Advances in Rheumatic Mitral Stenosis: Echocardiographic, Pathophysiologic, and Hemodynamic Considerations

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Echocardiography is the primary imaging modality used in patients with mitral stenosis. Doppler-derived measurements of mitral pressure half-time are commonly used to calculate mitral valve area, but a number of hemodynamic confounders associated with advanced age limit its utility. Planimetry remains the gold standard for determining mitral valve area and may be performed using two- or three-dimensional imaging. Although the Wilkins score has been used for >30 years to predict balloon mitral valvuloplasty outcomes, newer scoring systems have been proposed to improve predictive accuracy. Some patients undergoing technically successful balloon mitral valvuloplasty may not have satisfactory clinical outcomes. These individuals may be identified by the presence of reduced net atrioventricular compliance, which can be measured echocardiographically. Exercise testing may be useful in patients with mitral stenosis whose symptomatic status is incongruous their mitral valve area. Last, reduced left atrial systolic strain, an indicator of poor left atrial compliance, has been shown to reliably predict adverse outcomes in patients with mitral stenosis. The author discusses the hemodynamics and path ophysiology of mitral stenosis and reviews current and emerging roles of echocardiography in its evaluation.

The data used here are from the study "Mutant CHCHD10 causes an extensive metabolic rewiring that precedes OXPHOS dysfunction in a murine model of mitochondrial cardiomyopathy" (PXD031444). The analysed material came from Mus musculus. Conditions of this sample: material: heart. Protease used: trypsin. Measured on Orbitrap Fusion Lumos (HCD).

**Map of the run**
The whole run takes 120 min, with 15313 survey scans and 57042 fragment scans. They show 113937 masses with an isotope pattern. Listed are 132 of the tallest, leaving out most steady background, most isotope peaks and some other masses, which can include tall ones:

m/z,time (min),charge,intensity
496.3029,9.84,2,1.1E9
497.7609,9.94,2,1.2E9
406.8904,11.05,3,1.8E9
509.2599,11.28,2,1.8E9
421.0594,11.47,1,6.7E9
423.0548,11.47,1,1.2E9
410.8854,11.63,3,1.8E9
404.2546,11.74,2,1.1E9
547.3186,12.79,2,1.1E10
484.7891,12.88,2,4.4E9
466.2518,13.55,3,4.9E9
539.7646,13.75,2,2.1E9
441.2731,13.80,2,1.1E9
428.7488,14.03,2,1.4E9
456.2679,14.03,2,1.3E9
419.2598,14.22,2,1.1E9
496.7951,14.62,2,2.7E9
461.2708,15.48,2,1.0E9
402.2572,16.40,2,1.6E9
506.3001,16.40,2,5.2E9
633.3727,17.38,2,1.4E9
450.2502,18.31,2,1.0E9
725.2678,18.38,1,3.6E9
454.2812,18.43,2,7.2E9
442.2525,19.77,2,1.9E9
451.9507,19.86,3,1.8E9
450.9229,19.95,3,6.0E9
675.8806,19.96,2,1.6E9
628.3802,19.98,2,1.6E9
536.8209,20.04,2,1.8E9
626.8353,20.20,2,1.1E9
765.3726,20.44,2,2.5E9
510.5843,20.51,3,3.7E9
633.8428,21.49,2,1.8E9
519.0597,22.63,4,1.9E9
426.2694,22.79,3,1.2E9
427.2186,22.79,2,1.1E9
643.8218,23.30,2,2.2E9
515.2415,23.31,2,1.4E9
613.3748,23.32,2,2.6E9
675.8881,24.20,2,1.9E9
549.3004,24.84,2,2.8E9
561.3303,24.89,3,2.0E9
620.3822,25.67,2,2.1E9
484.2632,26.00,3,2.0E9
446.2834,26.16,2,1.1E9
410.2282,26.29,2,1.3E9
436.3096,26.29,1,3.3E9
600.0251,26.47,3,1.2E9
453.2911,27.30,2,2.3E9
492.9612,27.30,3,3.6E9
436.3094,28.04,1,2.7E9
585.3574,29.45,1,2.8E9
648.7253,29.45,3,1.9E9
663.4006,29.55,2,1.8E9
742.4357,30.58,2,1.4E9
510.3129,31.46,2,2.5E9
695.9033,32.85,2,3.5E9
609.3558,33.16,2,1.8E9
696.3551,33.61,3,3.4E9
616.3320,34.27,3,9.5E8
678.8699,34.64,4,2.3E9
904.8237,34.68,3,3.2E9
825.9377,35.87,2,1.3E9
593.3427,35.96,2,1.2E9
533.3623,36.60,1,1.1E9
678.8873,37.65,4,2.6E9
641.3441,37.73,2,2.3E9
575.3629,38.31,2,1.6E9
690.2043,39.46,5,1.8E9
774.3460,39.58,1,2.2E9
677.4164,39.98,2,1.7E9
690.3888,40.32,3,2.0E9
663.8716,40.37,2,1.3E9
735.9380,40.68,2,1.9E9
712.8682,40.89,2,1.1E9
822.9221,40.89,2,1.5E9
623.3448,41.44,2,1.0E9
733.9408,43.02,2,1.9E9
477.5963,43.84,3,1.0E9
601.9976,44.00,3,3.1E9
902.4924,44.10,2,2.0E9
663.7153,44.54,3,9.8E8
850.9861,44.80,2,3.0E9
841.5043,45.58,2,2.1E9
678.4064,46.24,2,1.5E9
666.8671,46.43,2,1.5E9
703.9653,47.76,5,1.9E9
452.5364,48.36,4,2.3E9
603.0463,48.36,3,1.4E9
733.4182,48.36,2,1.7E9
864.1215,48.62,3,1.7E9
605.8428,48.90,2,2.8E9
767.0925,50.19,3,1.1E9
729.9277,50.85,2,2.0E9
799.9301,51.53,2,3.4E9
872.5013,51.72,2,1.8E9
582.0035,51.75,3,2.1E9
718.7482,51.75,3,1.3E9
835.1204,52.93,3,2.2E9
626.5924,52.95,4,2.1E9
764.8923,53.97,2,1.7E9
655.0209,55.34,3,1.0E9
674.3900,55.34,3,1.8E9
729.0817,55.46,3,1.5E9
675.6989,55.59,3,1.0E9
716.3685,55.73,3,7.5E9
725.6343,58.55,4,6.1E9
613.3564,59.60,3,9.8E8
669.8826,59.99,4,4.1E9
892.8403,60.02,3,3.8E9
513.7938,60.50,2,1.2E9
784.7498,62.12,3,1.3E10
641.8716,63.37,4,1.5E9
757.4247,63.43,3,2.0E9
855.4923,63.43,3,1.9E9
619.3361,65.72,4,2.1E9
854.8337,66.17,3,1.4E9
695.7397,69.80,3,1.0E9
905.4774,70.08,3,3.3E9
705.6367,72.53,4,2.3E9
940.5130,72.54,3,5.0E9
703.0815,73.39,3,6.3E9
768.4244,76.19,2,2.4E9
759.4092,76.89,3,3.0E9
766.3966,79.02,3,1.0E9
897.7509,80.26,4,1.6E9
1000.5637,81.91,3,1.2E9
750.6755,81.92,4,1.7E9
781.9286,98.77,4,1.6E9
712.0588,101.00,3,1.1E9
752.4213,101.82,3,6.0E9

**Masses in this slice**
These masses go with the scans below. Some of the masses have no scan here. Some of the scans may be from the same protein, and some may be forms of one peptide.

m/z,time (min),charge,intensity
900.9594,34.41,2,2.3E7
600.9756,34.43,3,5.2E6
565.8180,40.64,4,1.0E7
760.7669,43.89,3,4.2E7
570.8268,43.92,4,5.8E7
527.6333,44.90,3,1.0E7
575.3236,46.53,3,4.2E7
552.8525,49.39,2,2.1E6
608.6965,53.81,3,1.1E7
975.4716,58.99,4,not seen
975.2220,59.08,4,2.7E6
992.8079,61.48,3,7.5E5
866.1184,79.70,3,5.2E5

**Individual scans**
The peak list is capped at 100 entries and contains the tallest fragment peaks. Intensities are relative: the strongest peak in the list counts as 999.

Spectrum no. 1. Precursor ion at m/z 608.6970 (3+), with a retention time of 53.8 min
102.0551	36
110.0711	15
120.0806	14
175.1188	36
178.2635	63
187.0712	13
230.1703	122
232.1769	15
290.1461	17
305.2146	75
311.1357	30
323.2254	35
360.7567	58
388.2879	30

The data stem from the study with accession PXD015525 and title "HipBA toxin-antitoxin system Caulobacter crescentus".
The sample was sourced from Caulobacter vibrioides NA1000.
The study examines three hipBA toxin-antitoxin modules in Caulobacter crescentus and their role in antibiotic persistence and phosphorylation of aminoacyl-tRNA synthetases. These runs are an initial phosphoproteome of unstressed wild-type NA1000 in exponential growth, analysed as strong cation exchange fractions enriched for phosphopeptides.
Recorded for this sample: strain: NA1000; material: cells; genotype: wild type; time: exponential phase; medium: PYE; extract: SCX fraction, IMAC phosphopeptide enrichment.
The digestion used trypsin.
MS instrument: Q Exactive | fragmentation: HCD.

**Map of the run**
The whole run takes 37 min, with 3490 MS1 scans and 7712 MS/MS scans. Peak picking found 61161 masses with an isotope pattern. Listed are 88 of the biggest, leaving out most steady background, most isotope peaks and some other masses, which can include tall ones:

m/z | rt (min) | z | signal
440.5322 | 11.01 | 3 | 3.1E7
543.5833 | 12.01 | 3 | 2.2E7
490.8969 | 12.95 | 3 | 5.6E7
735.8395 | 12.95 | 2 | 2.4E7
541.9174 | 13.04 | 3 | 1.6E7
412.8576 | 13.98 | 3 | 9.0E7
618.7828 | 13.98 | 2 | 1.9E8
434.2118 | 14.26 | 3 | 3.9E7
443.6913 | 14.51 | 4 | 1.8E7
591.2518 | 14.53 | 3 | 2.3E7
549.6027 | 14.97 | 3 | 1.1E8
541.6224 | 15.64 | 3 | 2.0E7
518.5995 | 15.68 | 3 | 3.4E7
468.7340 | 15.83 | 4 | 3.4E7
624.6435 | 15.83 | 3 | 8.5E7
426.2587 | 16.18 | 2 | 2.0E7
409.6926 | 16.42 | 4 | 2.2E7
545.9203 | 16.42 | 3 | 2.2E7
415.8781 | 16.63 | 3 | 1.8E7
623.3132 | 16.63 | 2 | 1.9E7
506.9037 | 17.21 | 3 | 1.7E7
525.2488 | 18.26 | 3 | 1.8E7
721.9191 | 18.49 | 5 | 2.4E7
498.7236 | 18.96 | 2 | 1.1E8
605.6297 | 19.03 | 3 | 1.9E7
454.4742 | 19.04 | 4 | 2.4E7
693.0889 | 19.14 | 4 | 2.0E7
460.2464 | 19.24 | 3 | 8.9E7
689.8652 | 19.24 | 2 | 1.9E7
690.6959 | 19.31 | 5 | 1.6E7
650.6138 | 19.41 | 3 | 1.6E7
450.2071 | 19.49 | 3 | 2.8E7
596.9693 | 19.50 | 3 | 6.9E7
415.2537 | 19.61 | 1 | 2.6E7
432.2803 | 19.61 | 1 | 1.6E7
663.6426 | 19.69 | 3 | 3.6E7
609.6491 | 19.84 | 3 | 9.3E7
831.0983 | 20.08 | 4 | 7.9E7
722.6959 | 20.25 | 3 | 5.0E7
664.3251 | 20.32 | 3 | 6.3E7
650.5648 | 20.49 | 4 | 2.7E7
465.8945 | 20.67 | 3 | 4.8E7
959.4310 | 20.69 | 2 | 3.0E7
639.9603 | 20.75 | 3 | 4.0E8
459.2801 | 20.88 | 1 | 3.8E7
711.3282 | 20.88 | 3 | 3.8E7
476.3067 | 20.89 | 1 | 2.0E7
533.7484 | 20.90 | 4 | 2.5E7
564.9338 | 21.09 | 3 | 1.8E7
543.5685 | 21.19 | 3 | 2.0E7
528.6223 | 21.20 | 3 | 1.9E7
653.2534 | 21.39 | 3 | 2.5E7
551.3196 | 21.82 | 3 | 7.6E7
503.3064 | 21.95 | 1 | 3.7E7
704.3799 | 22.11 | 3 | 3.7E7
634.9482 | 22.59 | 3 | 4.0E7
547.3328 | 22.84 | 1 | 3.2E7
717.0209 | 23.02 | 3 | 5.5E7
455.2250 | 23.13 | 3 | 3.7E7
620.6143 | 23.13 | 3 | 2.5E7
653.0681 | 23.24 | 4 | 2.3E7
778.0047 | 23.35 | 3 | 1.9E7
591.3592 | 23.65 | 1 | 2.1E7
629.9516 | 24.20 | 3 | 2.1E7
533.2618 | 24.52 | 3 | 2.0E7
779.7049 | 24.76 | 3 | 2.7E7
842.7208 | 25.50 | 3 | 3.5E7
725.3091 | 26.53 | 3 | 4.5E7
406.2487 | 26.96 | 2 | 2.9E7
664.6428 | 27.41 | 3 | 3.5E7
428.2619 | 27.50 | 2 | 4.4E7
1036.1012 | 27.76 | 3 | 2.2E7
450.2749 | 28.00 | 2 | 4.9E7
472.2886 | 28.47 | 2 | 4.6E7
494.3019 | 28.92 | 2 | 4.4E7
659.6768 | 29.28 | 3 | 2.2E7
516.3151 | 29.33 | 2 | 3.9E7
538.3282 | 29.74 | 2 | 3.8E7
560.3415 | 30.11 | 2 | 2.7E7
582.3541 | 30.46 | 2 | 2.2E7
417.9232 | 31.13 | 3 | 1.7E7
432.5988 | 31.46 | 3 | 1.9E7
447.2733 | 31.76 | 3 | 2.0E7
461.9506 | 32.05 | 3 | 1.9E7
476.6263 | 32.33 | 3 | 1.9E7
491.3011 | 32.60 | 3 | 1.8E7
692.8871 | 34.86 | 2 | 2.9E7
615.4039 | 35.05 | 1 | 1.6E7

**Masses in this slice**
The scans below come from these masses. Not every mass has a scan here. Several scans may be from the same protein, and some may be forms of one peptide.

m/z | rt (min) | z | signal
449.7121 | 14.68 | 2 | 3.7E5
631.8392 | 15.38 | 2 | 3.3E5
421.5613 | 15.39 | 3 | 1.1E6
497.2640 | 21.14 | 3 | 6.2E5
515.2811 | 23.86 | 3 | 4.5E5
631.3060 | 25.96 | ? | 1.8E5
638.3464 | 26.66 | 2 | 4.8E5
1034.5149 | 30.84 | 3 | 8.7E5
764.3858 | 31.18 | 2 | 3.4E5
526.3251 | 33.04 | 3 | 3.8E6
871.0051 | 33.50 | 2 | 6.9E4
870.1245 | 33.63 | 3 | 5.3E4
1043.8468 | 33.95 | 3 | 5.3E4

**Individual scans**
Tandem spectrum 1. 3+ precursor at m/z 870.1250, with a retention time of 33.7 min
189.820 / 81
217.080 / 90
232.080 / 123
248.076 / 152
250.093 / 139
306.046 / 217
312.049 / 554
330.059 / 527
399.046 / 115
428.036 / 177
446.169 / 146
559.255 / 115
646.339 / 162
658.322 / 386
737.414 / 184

Original languageEnglish
Pages (from-to)709-722.e1
JournalJournal of the American Society of Echocardiography
Issue number7
StatePublished - Jul 2021


  • Balloon mitral valvuloplasty
  • Calcific mitral stenosis
  • Low-flow
  • Net atrioventricular compliance
  • Rheumatic mitral stenosis
  • low-gradient mitral stenosis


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